Muscadines have a very different and distinct taste from other grapes and get their name from their rich musky aroma. Native to Arkansas, muscadines are the oldest grape in America, and were cultivated by Native Americans over 400 years ago. An underestimated fruit for a variety of reasons, muscadines are most commonly known for making wine and homemade jelly, but are also very tasty and healthy when eaten fresh.
The fruit is about the size of a concord grape and similar in color with a dark purple appearance. Muscadines have a thick skin that is somewhat rough in texture on the outside, and is where much of the antioxidant power of the muscadine grape is stored. The skin makes up about forty percent of the fruit and encapsulates a pulp sack that holds three or four rather large seed. This thick skin gives muscadine grapes a natural resistance to disease, fungi, and insects, which means they can be produced and farmed with only half the sprays required by other varieties of grapes.
Muscadines have significantly more antioxidants than other grapes and as much as six to eight times more antioxidants than whole blueberries. The pulp and large seed are an excellent source of dietary fiber, plus they contain no saturated fat and are cholesterol free. Don’t worry if the lips have a slight itch after eating a handful of muscadine fruit that is one of the best wild fruits to be found in Arkansas.
You can transplant a muscadine seedling from a nursery or by layering an existing vine in your yard for a great source of cover. Note that if you want to grow the fruit itself you must have both male and female vines growing next to each other. Muscadines prefer a warm climate with high humidity and flourish in areas of full sun with well-draining, fertile, sandy soil and temperatures that usually stay above ten degrees Fahrenheit.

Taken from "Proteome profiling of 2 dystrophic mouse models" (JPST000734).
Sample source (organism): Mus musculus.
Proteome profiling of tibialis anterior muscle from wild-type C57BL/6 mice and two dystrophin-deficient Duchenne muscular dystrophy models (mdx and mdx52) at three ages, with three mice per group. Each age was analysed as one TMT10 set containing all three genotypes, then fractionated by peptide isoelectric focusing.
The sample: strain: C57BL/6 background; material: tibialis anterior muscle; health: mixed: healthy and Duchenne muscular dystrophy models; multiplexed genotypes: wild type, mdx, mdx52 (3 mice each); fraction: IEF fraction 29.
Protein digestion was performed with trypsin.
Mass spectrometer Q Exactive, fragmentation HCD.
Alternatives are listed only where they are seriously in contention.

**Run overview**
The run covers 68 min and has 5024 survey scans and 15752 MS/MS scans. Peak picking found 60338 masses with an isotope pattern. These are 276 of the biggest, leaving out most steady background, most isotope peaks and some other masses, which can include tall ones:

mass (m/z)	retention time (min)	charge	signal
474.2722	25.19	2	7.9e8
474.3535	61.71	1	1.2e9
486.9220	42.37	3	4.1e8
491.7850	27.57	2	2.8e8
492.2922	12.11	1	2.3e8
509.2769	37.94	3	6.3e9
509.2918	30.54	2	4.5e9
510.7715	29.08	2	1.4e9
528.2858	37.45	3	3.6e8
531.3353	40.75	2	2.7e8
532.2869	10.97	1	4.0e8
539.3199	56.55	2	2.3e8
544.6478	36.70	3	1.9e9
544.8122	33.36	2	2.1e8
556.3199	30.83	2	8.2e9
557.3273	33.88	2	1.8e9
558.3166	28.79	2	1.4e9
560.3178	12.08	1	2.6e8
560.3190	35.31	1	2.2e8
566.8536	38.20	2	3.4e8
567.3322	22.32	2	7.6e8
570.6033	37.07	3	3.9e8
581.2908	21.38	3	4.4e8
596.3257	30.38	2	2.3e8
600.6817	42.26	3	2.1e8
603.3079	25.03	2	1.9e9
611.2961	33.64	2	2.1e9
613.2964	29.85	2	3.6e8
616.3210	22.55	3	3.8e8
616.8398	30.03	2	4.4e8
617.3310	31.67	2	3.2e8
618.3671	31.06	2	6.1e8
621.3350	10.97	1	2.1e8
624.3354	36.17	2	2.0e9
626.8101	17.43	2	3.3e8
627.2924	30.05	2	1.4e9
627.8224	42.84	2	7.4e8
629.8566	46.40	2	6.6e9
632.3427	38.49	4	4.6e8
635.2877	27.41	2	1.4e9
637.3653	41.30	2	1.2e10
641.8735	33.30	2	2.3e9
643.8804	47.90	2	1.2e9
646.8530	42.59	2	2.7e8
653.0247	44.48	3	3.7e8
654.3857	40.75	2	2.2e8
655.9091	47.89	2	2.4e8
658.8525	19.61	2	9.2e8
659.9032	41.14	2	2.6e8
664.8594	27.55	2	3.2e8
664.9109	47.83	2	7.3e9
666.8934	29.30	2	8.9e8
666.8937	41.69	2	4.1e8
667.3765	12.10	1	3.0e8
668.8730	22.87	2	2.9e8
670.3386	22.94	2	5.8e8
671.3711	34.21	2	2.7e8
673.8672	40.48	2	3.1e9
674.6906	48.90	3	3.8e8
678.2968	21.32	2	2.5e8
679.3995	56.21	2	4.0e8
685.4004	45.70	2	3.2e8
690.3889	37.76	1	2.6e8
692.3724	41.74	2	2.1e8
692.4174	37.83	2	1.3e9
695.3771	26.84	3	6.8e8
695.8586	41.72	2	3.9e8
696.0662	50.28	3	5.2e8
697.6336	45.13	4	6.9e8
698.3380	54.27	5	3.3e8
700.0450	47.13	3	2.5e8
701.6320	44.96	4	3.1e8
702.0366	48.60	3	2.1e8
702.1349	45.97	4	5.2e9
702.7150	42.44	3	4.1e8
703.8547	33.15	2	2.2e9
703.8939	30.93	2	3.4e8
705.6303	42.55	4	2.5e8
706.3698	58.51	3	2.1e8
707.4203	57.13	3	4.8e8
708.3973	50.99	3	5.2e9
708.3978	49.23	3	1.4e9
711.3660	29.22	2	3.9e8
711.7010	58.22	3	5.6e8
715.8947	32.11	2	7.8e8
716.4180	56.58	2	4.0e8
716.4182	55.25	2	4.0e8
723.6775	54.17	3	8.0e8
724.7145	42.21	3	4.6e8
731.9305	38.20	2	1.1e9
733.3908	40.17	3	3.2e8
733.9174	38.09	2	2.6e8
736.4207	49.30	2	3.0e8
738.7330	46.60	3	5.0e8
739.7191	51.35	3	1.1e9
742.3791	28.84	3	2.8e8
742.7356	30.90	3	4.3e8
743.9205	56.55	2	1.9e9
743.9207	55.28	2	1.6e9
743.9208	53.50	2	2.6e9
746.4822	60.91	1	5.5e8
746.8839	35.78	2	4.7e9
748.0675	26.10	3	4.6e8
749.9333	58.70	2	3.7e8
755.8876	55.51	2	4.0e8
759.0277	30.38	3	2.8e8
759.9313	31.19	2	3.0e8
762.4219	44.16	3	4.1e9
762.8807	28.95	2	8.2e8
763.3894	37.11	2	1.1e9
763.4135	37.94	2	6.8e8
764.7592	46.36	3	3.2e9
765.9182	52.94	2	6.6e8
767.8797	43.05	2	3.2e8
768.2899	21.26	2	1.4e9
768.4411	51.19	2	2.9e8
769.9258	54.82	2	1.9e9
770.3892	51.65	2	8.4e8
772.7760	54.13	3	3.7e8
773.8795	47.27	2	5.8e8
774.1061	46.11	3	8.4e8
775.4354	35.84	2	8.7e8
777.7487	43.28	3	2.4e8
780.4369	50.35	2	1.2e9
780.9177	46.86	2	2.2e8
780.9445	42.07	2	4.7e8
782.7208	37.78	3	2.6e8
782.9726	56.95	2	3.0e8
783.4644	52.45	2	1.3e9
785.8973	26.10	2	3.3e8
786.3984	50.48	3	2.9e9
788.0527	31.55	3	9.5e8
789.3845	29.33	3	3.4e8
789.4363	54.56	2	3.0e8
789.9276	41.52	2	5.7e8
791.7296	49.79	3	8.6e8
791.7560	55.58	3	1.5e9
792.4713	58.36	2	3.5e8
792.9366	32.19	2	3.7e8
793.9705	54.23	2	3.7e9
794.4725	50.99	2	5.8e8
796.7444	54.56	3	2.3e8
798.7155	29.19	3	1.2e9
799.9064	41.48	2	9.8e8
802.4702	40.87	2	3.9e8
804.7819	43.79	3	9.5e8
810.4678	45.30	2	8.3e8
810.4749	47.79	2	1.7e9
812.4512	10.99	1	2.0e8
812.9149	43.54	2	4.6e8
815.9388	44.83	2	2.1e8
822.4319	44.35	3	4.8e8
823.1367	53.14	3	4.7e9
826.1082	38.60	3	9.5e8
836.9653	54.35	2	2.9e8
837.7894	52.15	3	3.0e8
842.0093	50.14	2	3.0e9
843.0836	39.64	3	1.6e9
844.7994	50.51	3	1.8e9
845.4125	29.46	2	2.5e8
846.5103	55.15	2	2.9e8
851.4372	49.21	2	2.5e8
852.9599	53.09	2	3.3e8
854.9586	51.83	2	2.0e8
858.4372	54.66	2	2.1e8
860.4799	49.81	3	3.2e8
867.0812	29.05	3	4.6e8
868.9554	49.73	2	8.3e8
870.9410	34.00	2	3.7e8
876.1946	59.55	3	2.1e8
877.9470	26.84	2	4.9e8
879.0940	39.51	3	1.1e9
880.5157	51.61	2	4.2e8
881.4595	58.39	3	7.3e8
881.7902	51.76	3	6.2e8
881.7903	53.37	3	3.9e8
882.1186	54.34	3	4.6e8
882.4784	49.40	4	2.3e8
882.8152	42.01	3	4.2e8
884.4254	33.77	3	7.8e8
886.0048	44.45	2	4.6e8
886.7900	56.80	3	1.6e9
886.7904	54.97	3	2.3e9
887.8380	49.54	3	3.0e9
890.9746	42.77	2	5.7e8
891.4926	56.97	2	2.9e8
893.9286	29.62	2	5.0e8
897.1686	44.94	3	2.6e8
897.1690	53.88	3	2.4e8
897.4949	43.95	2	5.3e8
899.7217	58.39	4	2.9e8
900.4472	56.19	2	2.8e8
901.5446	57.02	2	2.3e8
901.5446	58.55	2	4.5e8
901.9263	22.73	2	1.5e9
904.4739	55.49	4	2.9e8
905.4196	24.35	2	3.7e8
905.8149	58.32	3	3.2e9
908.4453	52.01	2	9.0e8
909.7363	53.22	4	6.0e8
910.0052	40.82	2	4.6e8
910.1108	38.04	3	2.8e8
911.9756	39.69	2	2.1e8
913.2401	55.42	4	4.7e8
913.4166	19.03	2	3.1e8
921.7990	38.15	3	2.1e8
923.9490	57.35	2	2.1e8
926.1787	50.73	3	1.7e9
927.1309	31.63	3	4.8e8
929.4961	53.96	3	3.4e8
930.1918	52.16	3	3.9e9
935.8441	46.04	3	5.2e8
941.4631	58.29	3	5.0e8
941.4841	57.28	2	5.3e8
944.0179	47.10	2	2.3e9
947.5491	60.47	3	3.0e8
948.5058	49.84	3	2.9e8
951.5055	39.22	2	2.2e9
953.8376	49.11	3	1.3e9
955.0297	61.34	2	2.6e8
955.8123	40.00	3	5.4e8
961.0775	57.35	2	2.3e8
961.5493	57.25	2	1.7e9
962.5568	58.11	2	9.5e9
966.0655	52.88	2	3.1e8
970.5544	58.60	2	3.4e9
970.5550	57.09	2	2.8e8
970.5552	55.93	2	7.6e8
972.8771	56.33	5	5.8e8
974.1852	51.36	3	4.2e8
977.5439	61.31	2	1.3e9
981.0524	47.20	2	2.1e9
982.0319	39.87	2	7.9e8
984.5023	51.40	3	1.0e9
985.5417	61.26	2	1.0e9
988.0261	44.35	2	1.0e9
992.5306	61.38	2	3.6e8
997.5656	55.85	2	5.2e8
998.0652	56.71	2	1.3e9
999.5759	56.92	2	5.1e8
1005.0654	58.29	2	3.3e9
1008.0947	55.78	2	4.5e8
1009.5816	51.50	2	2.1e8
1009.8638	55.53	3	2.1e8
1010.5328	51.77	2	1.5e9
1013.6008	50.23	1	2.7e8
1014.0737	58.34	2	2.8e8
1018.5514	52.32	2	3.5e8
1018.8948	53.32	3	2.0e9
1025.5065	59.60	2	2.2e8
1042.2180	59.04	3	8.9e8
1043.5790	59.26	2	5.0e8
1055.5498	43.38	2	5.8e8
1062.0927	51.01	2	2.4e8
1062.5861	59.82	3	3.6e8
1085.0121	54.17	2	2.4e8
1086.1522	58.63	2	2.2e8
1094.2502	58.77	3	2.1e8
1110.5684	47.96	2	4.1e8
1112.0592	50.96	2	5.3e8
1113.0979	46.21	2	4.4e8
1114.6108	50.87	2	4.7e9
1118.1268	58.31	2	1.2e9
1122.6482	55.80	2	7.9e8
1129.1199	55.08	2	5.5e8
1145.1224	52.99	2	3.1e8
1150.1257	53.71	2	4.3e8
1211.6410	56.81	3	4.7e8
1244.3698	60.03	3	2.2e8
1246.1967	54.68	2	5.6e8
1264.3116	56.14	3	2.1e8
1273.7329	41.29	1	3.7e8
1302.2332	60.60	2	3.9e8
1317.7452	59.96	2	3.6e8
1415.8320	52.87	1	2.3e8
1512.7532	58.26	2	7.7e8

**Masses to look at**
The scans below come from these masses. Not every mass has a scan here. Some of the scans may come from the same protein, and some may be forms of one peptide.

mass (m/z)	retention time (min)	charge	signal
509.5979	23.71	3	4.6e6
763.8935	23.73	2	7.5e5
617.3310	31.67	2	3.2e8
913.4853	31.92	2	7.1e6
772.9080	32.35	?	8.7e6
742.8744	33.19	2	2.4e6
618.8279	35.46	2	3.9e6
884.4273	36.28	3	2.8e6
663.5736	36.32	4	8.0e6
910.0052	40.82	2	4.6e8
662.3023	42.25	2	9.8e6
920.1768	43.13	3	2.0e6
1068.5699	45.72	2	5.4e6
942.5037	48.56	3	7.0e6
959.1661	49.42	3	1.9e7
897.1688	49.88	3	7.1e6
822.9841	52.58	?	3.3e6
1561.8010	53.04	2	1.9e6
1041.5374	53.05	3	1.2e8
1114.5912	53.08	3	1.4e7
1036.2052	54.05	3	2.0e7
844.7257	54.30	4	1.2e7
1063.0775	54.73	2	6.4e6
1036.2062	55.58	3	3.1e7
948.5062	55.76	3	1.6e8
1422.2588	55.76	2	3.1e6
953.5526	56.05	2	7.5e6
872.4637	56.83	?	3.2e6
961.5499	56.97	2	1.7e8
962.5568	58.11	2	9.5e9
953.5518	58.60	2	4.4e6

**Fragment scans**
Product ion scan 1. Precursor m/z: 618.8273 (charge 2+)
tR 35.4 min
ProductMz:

Muscadines are gathered by local residents primarily for their juice which is used for making the best tasting jelly available. The fall equinox marks the time of year that you should be on the lookout for muscadine vines. They can be found along highways, county roads, and by hiking throughout the beautiful forests. I especially enjoy walking down logging roads, beginning a couple of weeks before the official arrival of fall and a couple of weeks after the fall equinox, searching for the vines that grow out of the ground and often climb high into the surrounding trees.